5 Ways Diabetes Can Damage Your Eyes & Vision
Diabetes increases your risk of serious health complications; you should plan to make regular eye doctor visits when you have diabetes to properly manage your blood sugar. High blood sugar can lead to problems like blurry vision, cataracts, glaucoma, and retinopathy.
Here’s a look at what types of eye complications can occur if you neglect your health.
- Blurry Vision
Blurry vision means it’s harder to make out fine details in what you’re seeing. Several causes can stem from diabetes, as it may be a sign your glucose level is not in the right range — either too high or too low.
The reason your sight blurs may be fluid leaking into the lens of your eye. This makes the lens swell and change shape. Those changes make it hard for your eyes to focus, so things start to look fuzzy.
You may also get blurred vision when you start insulin treatment. This is due to shifting fluids, but it generally resolves after a few weeks. For many people, as blood sugar levels stabilize, so does their vision.
The natural internal lens of your eye allows your eye to see and focus on an image, just like a camera. When that lens gets cloudy, like a dirty or smudged window, that means a cataract has formed. Anyone can get them, but people with diabetes tend to get them earlier, and they get worse faster.
Other symptoms include:
- Faded colours
- Clouded or blurry vision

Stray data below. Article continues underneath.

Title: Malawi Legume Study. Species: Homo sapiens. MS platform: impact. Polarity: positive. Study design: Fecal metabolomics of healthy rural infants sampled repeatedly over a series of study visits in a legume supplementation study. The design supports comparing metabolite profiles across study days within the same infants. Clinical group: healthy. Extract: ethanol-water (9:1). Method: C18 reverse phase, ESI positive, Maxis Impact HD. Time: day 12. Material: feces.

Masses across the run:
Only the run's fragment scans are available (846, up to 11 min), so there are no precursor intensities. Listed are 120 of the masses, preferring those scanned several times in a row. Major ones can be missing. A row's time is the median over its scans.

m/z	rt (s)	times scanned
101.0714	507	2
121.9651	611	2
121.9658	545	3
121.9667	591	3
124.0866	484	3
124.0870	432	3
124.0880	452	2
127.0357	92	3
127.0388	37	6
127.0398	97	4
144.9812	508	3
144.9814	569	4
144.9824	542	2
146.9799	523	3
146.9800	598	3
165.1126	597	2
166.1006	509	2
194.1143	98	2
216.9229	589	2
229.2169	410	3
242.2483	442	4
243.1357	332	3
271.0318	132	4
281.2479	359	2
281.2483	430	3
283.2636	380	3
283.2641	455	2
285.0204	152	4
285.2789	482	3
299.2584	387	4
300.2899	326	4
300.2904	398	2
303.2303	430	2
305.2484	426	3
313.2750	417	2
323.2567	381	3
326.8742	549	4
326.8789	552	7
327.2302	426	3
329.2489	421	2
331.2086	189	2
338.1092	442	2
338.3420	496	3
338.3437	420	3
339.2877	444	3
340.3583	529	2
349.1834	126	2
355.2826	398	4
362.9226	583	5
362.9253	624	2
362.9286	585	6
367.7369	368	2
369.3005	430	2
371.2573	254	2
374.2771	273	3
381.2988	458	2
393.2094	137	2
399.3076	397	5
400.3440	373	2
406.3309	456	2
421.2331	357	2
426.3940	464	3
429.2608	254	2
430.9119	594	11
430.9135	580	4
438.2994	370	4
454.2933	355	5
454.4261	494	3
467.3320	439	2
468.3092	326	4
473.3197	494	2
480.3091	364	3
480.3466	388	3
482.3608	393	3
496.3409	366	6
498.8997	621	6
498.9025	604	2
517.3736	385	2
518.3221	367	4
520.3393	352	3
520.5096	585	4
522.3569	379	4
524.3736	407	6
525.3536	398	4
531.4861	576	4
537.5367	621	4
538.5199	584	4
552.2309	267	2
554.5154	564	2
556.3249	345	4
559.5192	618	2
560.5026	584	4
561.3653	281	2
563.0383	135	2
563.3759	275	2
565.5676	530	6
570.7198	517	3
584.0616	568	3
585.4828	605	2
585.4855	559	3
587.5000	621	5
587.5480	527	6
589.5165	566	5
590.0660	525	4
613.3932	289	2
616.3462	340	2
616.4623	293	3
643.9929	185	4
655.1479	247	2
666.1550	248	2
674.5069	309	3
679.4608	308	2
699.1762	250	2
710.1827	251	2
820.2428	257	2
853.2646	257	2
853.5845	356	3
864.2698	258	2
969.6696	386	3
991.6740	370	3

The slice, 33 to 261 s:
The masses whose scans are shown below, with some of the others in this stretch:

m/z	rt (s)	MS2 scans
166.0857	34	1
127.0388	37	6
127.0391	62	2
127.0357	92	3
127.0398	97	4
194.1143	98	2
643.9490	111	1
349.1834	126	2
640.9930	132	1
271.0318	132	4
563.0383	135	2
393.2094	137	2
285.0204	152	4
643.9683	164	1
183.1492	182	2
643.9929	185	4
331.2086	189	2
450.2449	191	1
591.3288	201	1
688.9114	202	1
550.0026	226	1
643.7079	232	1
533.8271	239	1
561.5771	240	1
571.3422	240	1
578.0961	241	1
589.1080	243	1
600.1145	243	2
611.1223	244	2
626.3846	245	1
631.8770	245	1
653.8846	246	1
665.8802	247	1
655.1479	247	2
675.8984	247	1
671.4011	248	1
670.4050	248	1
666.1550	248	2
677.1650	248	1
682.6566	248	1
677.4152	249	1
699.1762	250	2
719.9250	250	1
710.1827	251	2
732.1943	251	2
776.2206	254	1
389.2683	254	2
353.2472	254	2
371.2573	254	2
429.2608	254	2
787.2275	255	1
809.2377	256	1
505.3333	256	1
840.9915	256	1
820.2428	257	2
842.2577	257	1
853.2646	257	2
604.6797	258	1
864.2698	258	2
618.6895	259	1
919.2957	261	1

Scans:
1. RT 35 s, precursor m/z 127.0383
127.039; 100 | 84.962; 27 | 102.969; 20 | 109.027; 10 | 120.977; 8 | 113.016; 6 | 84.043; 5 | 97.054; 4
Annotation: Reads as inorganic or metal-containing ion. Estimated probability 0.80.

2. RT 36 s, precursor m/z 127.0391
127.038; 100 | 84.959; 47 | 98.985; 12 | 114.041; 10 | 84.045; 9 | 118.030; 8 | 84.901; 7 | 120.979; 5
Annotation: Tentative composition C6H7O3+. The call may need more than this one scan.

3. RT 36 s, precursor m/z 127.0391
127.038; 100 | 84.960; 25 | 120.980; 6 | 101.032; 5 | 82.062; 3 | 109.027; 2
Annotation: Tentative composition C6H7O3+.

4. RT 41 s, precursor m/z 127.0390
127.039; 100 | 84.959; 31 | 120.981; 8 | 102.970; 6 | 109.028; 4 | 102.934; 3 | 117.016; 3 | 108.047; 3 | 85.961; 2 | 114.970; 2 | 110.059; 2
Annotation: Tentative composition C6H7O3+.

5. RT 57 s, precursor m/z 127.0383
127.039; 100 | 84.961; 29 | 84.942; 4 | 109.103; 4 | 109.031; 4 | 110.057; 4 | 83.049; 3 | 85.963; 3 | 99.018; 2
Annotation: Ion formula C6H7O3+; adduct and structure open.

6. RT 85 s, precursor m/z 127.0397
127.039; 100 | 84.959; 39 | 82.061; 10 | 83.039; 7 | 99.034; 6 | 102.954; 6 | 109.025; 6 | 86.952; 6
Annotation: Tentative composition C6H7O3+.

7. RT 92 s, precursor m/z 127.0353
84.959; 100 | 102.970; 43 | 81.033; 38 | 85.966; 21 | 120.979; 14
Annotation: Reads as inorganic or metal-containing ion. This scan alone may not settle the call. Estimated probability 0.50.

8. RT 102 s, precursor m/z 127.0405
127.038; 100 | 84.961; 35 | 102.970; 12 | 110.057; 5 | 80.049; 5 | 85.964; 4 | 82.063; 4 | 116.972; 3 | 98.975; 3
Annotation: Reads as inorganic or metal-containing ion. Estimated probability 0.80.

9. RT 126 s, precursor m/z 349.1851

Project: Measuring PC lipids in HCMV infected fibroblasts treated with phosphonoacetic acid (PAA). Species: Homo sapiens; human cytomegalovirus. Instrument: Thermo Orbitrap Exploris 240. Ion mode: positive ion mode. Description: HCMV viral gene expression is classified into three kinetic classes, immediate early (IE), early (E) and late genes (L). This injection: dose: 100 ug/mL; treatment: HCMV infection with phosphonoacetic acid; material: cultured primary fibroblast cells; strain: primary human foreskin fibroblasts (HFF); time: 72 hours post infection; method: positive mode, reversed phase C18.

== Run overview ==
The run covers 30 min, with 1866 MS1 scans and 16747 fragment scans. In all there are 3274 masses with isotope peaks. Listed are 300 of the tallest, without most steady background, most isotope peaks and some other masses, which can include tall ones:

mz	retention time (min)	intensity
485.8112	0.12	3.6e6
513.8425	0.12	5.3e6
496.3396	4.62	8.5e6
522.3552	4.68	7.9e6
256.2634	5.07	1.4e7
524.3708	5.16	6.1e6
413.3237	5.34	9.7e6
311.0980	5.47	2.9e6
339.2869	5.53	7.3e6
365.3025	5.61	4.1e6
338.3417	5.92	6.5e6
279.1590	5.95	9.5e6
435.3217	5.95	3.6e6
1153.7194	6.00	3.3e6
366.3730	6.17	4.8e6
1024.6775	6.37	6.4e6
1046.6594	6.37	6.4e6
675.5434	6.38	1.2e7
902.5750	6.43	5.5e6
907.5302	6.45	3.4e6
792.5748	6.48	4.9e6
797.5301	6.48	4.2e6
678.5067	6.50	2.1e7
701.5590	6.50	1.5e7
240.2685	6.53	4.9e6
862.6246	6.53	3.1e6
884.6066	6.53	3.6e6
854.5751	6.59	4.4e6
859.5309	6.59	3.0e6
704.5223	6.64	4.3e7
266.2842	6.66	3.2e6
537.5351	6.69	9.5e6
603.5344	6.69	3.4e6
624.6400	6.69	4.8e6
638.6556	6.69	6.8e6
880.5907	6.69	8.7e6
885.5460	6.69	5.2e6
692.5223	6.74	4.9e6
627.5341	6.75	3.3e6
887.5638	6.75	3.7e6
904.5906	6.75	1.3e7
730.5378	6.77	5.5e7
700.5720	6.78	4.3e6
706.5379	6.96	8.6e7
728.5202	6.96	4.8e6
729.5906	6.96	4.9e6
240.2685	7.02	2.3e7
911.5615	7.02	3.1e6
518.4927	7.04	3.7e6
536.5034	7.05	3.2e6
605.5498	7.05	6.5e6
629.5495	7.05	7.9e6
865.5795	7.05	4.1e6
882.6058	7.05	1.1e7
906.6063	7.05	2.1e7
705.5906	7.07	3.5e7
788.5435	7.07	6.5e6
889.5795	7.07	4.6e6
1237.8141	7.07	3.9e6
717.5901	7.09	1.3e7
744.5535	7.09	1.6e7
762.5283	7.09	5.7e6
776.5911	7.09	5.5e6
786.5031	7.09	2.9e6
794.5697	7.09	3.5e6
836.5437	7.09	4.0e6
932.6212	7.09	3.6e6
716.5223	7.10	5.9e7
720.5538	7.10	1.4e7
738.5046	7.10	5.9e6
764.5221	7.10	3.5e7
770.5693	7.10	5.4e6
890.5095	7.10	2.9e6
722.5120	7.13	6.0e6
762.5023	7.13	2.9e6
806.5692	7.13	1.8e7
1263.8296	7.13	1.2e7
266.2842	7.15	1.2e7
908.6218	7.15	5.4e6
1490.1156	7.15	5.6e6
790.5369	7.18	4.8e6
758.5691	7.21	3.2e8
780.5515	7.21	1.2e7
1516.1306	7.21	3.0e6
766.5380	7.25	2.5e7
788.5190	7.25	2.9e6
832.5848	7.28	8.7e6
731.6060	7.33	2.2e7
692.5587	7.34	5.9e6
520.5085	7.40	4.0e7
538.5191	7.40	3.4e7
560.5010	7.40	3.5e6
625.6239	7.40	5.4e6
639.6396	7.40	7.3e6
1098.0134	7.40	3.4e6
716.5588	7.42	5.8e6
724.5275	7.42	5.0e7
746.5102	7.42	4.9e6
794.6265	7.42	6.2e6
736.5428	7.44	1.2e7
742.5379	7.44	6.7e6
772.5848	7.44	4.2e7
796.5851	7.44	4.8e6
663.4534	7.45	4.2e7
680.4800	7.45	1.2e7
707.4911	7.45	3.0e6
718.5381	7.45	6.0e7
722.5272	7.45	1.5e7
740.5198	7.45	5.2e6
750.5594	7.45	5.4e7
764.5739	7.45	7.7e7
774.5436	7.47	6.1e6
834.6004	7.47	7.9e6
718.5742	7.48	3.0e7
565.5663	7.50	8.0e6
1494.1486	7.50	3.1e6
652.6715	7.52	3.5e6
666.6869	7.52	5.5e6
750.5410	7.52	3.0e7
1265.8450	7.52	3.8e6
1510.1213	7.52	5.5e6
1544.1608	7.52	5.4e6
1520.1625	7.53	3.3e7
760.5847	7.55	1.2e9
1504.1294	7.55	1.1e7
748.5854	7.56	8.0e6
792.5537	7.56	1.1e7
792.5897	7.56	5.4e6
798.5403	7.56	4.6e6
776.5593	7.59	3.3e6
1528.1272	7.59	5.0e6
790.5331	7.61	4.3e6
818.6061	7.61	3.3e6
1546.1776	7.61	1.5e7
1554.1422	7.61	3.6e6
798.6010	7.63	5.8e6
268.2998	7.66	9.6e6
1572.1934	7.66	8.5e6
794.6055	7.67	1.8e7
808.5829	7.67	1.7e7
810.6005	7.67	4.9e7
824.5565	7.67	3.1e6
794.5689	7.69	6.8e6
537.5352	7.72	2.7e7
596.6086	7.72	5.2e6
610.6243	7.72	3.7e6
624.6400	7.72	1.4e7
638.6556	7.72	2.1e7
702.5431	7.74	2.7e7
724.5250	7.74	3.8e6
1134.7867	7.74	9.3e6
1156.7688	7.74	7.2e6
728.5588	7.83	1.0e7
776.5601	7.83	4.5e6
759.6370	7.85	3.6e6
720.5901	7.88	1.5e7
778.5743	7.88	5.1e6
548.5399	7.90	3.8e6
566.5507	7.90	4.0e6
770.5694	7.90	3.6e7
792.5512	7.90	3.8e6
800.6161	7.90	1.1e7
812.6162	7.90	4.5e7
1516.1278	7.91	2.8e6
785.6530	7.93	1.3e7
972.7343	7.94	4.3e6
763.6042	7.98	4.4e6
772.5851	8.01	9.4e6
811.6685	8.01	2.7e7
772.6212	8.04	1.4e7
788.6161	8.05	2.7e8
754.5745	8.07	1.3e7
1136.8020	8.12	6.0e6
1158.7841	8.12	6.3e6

- Double vision, usually in just one eye
- Sensitivity to light
- Glare or halos around lights
- The vision that doesn’t improve with new glasses or a prescription that must be changed often
Glaucoma occurs when the fluid pressure in your eyes are higher than normal. This increased pressure can damage your optic nerve, resulting in vision loss. The longer someone has diabetes, the higher their risks are of developing Glaucoma.
- Diabetic Retinopathy
A retina is a group of cells behind your eyes that are responsible for converting light into signals and sending it through the optic nerve to the brain. Diabetic Retinopathy is a condition in which high blood pressure causes your retinal blood vessels to leak fluid or bleed (haemorrhage), resulting in scarring and cell loss in your retina.
Hyperglycemia results from glucose building up in the blood when the body lacks enough insulin to process it.
Besides blurred vision, other symptoms of hyperglycemia include:
- increased thirst and urination
Managing your glucose levels to avoid hyperglycemia is important because, over time, poor blood sugar control can lead to more problems with sight and potentially increase the risk of irreversible blindness.
Blurred vision can be a minor problem with a quick fix, such as eye drops or a new prescription for your eyeglasses.
However, it can also indicate a serious eye disease or an underlying condition other than diabetes. That’s why you should report blurry vision and other vision changes to your doctor.
In many cases, early treatment can correct the problem or prevent it from getting worse.